BERLIN (AP) — When Nicoletta Pabst woke up last week with stomach cramps and diarrhea at her Hamburg home, it didn't really bother her too much. But when she discovered blood in her stool a few hours later, she got worried.
Hamburg is at the epicenter of an E. coli outbreak, which has killed at least 18 people since May 2.
"We'd all been reading the scary news about the E. coli outbreak in our region for days," the 41-year-old homemaker said in an interview with The Associated Press on Saturday. "So I talked with my husband about it and he took me to the university hospital right away."
The epidemic is considered the deadliest E. coli outbreak in modern history. More than 1,700 people in Germany have been sickened, including 520 with a life-threatening complication that can cause kidney failure. Ten other European nations and the U.S. have reported 90 additional cases, all but two related to visits in northern Germany.
While suspicion has fallen on raw tomatoes, cucumbers and lettuce as the source of the bacteria, researchers have been unable to pinpoint the food responsible for the outbreak.
When Pabst and her husband arrived at the emergency room of the University Medical Center in Hamburg-Eppendorf, they were shocked by the chaotic scenes there.
"All patients suspected of E. coli were led to a separate location for examination," remembered Pabst. "When I arrived, there were at least 20 other people and more and more kept coming in, many of them by ambulance."
She said sanitary conditions in the emergency room were abhorrent.
"All of us had diarrhea and there was only one bathroom each for men and women — it was a complete mess," she said. "If I hadn't been sick with E. coli by then, I probably would have picked it up over there."
After waiting three hours to be seen, Pabst was told to go home because her blood levels did not indicate that she had kidney failure.
Hospitals in Hamburg have been struggling to provide enough beds for all the infected patients in recent weeks, and several people have said they were initially turned down, only to return days later with much more severe symptoms.
Pabst's stomach cramps and bloody stools also got worse during the night. The next morning she was so weak that she couldn't get up from bed, and her husband called an ambulance.
She was hospitalized at Asklepios Hospital in Hamburg-Altona and taken to an isolation room that doctors and nurses were only allowed to enter when covered from head to toe in protective gowns, gloves and mask.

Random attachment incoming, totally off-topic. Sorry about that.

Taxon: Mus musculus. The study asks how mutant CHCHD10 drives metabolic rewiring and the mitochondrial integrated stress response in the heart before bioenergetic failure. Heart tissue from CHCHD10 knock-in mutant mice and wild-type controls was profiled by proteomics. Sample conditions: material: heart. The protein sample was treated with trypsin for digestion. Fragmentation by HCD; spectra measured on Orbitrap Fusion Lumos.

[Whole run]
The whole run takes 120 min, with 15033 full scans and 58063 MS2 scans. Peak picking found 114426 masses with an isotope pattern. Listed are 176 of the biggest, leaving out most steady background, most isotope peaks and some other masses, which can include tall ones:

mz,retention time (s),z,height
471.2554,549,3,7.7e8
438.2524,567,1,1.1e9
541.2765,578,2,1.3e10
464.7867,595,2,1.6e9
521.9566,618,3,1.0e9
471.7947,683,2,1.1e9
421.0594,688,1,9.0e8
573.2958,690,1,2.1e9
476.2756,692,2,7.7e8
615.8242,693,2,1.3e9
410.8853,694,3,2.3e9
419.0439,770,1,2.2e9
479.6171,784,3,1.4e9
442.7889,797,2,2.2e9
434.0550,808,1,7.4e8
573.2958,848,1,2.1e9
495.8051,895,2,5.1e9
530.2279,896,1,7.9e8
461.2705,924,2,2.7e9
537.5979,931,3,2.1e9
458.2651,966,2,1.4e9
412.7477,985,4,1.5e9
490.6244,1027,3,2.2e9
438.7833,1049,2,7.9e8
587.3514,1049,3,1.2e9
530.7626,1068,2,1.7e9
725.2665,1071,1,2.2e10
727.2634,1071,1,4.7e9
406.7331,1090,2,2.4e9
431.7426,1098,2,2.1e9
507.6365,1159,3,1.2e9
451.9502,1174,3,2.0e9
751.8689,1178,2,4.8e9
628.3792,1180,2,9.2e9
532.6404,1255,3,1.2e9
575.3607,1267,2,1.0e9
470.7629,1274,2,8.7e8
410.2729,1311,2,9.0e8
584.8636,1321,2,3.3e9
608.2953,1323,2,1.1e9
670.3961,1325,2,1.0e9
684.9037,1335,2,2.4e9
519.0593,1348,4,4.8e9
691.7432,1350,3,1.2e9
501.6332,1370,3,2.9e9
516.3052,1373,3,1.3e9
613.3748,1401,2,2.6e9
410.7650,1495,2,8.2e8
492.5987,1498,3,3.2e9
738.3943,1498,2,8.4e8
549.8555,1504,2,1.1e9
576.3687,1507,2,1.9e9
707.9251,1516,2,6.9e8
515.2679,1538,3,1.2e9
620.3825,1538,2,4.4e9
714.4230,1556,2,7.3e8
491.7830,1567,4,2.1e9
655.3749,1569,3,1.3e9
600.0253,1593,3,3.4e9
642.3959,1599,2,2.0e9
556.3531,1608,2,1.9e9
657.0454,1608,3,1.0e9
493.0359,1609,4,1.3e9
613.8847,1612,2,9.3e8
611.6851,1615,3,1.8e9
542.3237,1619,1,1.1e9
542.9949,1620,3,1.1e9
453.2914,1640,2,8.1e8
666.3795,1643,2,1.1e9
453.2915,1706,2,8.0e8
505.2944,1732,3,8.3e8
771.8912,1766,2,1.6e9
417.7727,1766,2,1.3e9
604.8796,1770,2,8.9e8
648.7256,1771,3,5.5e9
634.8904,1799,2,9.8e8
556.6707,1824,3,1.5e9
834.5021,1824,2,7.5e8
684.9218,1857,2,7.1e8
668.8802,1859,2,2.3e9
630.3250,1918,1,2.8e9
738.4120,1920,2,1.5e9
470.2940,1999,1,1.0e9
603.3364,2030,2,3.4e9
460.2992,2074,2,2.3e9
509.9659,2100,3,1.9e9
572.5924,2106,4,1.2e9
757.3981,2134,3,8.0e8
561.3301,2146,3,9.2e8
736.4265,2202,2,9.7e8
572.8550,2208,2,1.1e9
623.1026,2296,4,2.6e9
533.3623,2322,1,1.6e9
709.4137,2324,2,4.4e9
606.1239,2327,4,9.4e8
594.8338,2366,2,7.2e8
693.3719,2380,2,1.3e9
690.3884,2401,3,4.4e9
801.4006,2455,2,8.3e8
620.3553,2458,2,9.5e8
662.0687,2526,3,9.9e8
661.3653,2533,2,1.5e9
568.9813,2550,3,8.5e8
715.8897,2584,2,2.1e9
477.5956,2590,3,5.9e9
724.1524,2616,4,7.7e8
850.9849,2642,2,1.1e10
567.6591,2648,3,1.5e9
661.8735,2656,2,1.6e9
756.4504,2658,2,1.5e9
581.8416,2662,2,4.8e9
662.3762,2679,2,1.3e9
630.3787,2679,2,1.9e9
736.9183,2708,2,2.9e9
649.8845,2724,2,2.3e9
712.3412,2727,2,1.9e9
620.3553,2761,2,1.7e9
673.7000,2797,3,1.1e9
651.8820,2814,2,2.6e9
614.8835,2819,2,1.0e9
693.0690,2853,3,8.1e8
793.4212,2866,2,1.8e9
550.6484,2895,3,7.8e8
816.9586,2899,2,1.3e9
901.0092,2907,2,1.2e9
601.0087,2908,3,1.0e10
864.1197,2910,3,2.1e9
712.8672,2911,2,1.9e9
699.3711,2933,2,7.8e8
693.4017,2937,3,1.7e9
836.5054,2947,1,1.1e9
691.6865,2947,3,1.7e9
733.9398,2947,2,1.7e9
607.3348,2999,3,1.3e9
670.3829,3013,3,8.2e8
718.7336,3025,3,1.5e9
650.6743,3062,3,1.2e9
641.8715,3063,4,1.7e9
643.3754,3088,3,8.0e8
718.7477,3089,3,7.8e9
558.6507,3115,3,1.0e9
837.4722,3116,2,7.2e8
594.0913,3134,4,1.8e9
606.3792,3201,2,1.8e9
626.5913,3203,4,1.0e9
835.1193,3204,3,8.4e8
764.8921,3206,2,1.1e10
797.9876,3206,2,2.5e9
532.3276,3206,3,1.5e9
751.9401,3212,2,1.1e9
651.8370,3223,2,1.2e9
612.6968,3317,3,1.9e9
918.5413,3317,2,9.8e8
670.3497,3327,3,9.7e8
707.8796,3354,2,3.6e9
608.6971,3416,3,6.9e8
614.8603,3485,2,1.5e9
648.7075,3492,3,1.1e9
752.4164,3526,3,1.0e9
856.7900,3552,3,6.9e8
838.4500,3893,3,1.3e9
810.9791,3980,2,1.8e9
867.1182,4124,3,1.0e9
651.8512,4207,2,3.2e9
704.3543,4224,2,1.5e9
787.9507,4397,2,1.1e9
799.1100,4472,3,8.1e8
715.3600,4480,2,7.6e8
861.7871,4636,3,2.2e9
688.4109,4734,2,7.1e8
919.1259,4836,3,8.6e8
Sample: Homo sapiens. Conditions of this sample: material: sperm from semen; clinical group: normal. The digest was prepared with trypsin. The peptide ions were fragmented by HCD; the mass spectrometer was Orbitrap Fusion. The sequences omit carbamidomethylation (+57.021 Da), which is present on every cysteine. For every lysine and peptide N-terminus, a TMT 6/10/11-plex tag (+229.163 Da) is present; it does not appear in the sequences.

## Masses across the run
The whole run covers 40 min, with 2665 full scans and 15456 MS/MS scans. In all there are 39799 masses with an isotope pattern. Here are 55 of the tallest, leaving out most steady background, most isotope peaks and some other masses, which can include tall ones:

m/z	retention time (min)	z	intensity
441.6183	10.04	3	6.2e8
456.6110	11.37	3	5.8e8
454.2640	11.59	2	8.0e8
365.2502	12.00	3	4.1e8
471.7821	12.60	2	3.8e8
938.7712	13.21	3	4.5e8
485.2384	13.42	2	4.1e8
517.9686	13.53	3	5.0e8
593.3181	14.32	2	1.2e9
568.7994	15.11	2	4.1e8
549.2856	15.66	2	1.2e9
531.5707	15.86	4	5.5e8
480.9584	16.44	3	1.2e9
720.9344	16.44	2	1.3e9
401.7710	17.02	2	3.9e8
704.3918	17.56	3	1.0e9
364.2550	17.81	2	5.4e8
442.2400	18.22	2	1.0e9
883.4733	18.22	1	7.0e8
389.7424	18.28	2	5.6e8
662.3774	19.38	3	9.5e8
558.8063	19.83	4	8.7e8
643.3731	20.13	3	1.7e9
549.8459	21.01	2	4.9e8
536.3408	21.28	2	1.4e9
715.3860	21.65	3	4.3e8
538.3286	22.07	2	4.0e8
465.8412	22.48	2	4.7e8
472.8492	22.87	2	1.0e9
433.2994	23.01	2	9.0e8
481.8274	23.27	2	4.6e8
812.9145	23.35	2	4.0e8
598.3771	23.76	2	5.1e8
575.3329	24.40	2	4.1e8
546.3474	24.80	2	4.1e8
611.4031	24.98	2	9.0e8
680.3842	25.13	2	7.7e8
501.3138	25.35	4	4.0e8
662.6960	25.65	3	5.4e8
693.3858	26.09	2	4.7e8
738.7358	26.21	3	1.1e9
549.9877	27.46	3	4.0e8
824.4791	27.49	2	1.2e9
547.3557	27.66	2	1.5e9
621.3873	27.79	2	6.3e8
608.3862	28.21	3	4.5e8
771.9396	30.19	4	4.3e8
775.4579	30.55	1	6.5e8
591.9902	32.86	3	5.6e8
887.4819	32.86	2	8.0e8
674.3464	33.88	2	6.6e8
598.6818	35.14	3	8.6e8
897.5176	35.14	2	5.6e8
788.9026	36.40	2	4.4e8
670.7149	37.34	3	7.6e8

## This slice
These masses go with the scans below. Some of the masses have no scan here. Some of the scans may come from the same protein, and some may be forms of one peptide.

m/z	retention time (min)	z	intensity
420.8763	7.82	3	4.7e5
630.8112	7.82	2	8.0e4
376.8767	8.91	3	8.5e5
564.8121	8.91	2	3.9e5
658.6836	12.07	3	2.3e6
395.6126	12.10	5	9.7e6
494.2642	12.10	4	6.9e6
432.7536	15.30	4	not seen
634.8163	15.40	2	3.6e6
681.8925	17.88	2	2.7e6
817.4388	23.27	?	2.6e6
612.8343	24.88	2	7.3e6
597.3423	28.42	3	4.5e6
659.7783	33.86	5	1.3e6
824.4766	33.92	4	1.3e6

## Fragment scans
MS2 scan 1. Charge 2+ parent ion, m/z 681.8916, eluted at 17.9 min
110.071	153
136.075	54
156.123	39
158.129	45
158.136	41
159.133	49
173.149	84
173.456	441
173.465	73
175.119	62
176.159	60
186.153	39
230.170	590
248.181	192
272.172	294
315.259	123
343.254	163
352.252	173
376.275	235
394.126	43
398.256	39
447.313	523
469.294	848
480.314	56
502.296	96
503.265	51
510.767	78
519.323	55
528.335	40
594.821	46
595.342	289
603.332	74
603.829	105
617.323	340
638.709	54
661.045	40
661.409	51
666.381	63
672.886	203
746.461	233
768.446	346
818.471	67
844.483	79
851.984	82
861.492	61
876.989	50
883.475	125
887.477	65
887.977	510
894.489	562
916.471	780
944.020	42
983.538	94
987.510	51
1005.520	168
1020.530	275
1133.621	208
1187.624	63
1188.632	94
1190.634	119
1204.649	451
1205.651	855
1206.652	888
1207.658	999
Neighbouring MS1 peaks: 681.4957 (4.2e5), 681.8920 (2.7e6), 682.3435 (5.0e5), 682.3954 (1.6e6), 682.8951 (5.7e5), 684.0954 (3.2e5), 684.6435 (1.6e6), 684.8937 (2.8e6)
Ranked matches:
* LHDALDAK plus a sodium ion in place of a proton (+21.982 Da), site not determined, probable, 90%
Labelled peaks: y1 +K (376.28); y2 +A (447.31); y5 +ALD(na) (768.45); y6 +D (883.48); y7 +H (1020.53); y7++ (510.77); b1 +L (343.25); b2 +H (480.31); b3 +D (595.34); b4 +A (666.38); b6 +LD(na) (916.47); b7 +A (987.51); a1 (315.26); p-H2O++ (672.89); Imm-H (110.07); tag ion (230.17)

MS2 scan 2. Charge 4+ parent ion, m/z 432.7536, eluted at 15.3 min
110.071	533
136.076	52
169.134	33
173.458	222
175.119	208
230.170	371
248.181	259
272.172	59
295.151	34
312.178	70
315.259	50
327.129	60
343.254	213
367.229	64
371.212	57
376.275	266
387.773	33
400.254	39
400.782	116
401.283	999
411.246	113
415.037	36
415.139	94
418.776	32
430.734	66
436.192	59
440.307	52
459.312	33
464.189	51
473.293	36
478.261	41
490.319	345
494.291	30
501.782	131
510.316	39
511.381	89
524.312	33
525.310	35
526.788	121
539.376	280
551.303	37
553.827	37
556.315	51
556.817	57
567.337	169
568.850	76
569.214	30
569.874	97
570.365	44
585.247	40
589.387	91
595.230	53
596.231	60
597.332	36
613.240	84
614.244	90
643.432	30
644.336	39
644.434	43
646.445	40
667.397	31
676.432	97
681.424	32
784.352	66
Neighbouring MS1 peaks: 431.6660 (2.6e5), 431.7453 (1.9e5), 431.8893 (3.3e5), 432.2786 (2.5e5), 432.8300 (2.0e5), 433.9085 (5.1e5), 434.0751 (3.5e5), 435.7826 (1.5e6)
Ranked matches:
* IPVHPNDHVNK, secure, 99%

Health officials questioned her about the food she'd been eating, and as a precaution her children were no longer allowed to go to school.
Nobody else in Pabst's family got sick "even though we all ate the same tomatoes, cucumbers and salads," she remembered.
The cause of her infection seemed to point to home cooking at her house or a friend's, unlike suggestions Saturday that many people may have been infected while visiting a port festival in Hamburg last month or a restaurant in the northern German city of Luebeck, where health officials were investigating whether 17 persons might have been infected there.
Mostly women have been infected by the mysterious bacterial outbreak, but again, experts have not been able to find the reason for that either.
Pabst had to stay at the hospital for one week.
"For the first two days, I was completely exhausted, nodding off, not aware at all of what was happening around me," Pabst remembered. She was put on an intravenous drip and her doctor decided to treat her with antibiotics despite official recommendations by the World Heath Organization and the German health ministry not to do so.
German Health Minister Daniel Bahr specifically warned Saturday against using antibiotics to quell the disease.
"It is not reasonable to use antibiotics because E. coli infections produce toxins which can be increasingly released by antibiotics and harm the organism badly," Bahr told daily newspaper Ruhr Nachrichten.
Nonetheless, there have been more and more reports about doctors treating their patients with unconventional, non-approved therapies like antibody treatment or antibiotics, often simply because traditional treatment does not improve the patients' health.
Friedrich Hagenmueller, the medical director of Asklepios Hospital, treated Pabst with antibiotics early on "because what we had been doing so far in this outbreak hasn't been very successful."
"Her quick recovery has encouraged me to try out antibiotics on other incoming patients as well," Hagenmueller told the AP.
Hans-Joerg Epple, a gastroenterologist and infectologist at Berlin's Benjamin-Franklin-Hospital, said that while antibiotics were normally not given to E. coli patients, some experts were looking into treating the current E. coli strain with specific kinds of antibiotics.
"It is quite unusual and we don't have a lot of data on this, but there are indications that some kinds of antibiotics may be helpful here," Epple said.
Pabst's recovery started 48 hours after she'd received her first dose of antibiotics and on Wednesday she was discharged from the hospital.
Her children will be allowed to go back to school next week and Pabst said she's feeling strong and healthy again herself — she even took her kids to the market on Saturday, but only to look at the fresh produce there.
"One thing's for sure: as long as the cause of the E. coli outbreak has not been found, there'll be no more vegetables or fruit in our house," Pabst said. "We're only eating deep-frozen meals and spaghetti these days."